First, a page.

Stories about Russia from May, 2009
Sixty-one photos of Moscow's migrant workers, by Yuri Kozyrev and LJ user kunstkamera – at LJ user burtin‘s blog (RUS).
Last year, Sinisa Boljanovic translated a number of heartrending childbirth stories, written anonymously by Serbian women and posted on the "Mother Courage" award-winning site, launched and maintained by Serbian blogger Branka Stamenkovic/Krugolina Borup. This month, LJ user germanych, a Russian blogger, asked his readers to share experiences of giving birth in the Soviet Union. While Branka Stamenkovic's "Mother Courage" initiative is an attempt to change the situation for the better, the Russian blogger's goal has been to document a lesser-known chapter of the Soviet history.
On May 13, 2009, a Subaru Forester car hit a pregnant woman who was crossing the street in Moscow. She died in hospital later. The perpetrator escaped the scene of the crime, but eye-witnesses remembered his license plate number. He turned out to be an off-duty police officer. On May 21, he was still not apprehended. On that day, the victim's husband, Alexey Shumm, started a blog to draw public attention to this tragic case and to document his attempts to seek justice. Below are some excerpts.
About a month ago, Jost A Mon blog posted a “roundup of translated crime fiction consumed in April” - which included several books by writers from Central and Eastern Europe. What follows below is a displeased Russian blogger's blitz review of John Grisham's 21st novel, The Associate.
Renowned Russian actor Oleg Yankovsky, 65, died in Moscow on May 20 and was buried at Novodevichiy Cemetery two days later. Thousands of fans came to the Lenkom Theater to bid farewell to him. LJ user drugoi re-posted AP photos from the memorial event, and LJ user leosat wrote about it.
North Ossetian journalist Liza Valieva writes about an incident that could have prompted a lighthearted reaction had it not occurred in North Ossetia, an autonomous republic in the North Caucasus region of the Russian Federation, whose people have seen much violence since the collapse of the Soviet Union, including the Sept. 2004 Beslan school hostage crisis.
Popularity means different things to different people, in blogging as in real life. Below is a very short humorous take on some of the implications of being a “popular” blogger in the Cyrillic sector of the LiveJournal universe.
Russian ads in Ukraine; Yulia Tymoshenko's hairdo; labor minister's text message interaction with her daughter regarding a government job offer for her father; the Crimean Tatars’ situation and the mess in the Crimean capital's city council – at Ukrainiana.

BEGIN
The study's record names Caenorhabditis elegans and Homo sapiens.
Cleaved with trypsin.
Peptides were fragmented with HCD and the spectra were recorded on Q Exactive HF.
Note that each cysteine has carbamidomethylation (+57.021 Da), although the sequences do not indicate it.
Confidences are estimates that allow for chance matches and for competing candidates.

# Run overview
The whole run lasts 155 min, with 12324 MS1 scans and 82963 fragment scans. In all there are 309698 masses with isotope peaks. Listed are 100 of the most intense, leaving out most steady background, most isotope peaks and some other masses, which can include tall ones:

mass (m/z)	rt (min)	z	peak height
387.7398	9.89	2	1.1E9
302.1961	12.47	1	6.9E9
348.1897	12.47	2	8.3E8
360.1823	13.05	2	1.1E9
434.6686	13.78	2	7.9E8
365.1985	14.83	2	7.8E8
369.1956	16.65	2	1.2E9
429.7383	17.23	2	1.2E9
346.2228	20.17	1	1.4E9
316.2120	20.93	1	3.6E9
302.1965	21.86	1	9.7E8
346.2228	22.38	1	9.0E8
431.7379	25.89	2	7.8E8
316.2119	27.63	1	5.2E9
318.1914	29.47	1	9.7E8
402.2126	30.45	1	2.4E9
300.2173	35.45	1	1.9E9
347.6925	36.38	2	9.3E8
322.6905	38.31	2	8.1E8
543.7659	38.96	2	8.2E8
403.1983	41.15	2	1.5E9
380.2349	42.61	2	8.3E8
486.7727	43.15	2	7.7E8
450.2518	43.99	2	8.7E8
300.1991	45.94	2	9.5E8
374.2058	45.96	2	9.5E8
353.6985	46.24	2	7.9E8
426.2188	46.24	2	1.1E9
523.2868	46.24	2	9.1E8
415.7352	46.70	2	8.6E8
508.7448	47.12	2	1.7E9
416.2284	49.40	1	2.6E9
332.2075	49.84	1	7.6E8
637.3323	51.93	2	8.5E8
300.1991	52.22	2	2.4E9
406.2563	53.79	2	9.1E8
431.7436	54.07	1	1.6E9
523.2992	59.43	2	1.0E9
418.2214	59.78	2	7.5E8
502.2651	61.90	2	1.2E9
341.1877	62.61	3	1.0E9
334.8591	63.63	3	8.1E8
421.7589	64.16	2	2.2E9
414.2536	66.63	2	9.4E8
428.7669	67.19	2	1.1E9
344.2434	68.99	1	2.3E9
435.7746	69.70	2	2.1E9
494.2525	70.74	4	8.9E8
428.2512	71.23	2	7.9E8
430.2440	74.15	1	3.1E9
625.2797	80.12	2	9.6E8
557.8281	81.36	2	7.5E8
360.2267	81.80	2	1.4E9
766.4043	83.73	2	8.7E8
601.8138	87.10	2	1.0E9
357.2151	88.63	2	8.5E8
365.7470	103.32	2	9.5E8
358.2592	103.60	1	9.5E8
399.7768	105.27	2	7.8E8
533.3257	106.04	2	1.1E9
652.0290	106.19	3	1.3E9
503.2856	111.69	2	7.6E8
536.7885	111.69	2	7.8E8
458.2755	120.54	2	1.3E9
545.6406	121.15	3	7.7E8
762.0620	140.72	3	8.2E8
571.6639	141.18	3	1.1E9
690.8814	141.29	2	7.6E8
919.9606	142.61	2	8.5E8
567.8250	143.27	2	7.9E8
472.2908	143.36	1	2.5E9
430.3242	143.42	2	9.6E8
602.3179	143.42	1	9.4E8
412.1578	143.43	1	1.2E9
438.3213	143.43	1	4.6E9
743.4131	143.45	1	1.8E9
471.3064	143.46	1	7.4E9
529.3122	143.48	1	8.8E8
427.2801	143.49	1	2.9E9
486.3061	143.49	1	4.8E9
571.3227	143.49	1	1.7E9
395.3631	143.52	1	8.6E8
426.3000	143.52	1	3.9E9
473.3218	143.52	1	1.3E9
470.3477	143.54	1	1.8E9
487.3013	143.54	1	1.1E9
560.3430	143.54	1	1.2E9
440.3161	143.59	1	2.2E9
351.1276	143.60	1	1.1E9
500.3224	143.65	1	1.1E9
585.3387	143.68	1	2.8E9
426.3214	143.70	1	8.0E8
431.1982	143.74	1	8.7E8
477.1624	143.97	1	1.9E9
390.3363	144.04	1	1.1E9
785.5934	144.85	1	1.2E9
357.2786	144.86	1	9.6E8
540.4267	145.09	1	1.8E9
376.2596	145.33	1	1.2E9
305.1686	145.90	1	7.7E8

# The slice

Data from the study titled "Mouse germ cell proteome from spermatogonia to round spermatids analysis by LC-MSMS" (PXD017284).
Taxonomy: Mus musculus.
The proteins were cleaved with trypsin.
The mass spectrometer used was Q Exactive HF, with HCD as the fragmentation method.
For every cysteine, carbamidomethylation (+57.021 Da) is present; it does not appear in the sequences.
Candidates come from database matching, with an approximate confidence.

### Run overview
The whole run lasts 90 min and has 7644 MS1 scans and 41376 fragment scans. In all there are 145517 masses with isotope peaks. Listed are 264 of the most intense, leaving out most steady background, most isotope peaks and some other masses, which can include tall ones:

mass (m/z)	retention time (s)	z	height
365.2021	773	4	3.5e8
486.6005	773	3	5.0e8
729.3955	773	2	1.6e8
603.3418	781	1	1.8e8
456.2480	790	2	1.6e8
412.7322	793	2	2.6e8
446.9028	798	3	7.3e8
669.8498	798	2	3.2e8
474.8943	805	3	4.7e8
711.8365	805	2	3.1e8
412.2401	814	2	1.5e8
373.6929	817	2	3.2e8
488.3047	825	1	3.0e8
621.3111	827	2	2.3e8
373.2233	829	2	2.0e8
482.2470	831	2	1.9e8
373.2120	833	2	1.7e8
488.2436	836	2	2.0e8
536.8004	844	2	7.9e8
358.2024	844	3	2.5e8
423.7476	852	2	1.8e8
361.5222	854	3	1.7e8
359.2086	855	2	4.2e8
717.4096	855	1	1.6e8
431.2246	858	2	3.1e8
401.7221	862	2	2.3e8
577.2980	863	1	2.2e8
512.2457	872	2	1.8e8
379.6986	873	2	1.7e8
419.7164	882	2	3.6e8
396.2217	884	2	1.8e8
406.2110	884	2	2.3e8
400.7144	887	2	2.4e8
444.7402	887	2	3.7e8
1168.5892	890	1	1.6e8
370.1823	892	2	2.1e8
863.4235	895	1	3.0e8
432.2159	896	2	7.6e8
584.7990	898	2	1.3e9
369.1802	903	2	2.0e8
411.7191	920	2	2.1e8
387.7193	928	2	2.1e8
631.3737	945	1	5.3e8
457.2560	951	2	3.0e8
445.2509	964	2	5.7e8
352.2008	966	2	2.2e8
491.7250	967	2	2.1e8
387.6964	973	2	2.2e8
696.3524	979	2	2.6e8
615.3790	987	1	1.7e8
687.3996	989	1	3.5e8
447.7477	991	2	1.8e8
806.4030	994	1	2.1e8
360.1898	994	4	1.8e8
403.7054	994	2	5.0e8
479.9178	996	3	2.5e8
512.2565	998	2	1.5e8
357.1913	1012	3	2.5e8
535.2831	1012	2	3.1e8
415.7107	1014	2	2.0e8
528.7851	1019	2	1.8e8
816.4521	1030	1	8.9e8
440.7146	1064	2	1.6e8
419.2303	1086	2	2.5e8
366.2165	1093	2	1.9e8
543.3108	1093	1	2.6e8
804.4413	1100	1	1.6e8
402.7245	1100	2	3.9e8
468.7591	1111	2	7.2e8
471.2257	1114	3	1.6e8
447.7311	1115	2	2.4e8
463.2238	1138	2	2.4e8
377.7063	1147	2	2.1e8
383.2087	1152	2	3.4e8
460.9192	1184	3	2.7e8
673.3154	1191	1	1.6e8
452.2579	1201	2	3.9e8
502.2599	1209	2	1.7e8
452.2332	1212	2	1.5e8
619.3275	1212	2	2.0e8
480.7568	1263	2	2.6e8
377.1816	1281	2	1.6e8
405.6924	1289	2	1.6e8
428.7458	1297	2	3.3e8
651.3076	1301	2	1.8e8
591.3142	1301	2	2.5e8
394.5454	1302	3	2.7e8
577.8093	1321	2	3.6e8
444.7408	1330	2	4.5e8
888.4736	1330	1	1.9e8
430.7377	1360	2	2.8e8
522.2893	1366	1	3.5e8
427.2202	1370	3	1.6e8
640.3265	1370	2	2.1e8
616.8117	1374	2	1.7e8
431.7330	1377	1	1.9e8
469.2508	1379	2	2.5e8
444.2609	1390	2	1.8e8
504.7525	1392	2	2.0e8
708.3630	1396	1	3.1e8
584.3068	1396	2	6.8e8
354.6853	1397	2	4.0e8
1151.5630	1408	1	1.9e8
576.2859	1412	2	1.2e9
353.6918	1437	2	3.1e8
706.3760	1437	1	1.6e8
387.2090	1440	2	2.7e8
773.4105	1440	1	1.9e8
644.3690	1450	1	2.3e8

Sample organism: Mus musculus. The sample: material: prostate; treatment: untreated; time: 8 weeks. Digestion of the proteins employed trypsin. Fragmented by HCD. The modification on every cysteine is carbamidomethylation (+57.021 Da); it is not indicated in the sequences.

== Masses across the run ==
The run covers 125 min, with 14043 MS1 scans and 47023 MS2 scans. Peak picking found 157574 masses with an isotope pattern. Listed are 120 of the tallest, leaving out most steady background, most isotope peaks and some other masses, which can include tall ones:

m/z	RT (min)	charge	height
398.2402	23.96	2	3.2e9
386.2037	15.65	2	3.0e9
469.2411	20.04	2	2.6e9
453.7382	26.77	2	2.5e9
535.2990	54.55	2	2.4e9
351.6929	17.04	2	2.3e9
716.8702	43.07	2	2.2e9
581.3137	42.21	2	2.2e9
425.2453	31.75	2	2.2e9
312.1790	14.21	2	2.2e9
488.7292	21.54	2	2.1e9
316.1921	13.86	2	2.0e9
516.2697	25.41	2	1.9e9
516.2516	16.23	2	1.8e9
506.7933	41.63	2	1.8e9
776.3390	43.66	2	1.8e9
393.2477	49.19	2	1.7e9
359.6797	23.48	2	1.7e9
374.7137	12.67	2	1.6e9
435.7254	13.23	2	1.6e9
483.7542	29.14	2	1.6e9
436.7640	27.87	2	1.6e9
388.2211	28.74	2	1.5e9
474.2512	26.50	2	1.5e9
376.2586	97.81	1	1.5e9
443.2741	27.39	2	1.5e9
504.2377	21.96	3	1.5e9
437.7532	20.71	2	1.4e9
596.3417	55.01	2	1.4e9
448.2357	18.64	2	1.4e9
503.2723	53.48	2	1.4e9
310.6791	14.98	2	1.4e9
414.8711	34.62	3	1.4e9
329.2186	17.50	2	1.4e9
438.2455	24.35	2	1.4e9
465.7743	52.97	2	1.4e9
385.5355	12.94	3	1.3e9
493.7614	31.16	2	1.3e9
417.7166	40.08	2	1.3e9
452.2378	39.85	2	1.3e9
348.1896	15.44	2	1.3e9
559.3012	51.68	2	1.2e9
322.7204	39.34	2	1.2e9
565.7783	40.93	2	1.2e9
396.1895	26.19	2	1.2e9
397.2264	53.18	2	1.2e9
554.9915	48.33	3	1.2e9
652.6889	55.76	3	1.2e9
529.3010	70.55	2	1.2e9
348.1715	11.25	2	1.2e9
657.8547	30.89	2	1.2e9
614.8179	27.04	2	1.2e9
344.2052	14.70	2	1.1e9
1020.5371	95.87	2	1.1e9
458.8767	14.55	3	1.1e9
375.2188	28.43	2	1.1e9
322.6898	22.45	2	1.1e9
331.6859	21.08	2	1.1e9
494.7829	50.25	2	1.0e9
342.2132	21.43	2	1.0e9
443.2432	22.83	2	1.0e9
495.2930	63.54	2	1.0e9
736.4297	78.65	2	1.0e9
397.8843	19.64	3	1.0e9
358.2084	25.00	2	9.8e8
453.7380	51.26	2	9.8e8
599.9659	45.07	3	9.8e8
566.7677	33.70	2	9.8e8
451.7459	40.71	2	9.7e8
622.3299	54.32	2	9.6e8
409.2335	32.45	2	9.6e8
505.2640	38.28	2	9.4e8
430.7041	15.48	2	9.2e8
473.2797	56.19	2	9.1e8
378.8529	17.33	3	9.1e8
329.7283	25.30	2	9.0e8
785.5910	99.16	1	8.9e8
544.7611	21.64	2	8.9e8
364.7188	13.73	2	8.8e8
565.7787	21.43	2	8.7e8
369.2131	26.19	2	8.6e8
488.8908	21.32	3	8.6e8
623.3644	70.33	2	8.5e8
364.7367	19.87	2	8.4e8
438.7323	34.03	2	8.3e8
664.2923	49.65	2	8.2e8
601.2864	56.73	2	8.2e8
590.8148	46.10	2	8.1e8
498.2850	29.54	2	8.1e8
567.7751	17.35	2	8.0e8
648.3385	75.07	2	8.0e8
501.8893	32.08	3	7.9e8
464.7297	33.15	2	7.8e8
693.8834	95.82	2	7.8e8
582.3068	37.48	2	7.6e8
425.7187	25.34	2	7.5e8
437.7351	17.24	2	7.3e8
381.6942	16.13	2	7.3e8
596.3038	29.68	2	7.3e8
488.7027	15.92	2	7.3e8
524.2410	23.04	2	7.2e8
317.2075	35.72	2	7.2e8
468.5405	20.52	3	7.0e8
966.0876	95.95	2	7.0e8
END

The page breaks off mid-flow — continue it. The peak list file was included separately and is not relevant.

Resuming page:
Profy reports that “more than a half (52%) of all the visitors to all the web resources in the Russian internet segment are foreign pirates who rush to the local web resources looking for free content that is easily available on the popular Russian torrents.”
Sublime Oblivion rates a number of “Russia-watching” blogs by their design.
In Moscow, Eurovision coincided with this year's Night of Museums (IZO) – and with an attempt to hold a gay pride parade, which was interrupted by riot police (Robert Amsterdam's Blog). Some more thoughts on this year's contest – at Foreign Policy Association's Russia blog.
A sighting of Spiderman in Moscow – by IZO, via LJ user mrparker.
IZO links to LJ user rem-lj‘s photo report on the consequences of president Medvedev's visit to the town of Kirov: “His route crossed a railway track. So someone decided to cover the track with asphalt.”
Can music help bring us closer together? Noa and Mira Awad hope their message from the Eurovision Song Contest reaches far and wide. Gilad Lotan updates us about the journey of those two musicians and reactions to their performances in the 2009 Eurovision Song Contest.
Natalia Antonova writes on GlobalComment about Alexander Rybak, this year's winner of the Eurovision Song Contest.
As voting for the Eurovision Song Contest gets underway in Moscow, bartlemot tweets that the telephone number to vote for the Armenian entry in Azerbaijan was censored. In a second tweet, the same user says that instead of displaying a telephone number in the lower section of the screen it...
Ianyan rounds up the reaction to Armenia's entry in this year Eurovision Song Contest currently under way in Moscow. The blog says that the two singers, Inga and Anush, could be described as “traditional Armenian wear meets Star Wars meets Diva Plavalaguna from The Fifth Element.”
“Suddenly it is that time of the year again – the time when one cannot help but feel that one is, was and will always remain a European,” writes Josefina of Russian Blog in her post on this year's Eurovision Song Contest. Siberian Light posts an overview “of every single...
Copydude on Victory Day in today's Russia and back in the Soviet times – here and here.
Jost A Mon posts a “roundup of translated crime fiction consumed in April” – which includes a few books by writers from the CEE region.
Jost A Mon translates Roman Gruzov's Bolshoi Gorod text (RUS) about Baymurat, “an unlikely star” of the Russian internet, mentioned on GV back in April – here: “… a poorly dressed Tajik gastarbeiter who brilliantly performed the song ‘Jimmy Jimmy Jimmy Aaja’ from the Hindi film ‘Disco Dancer’ with such...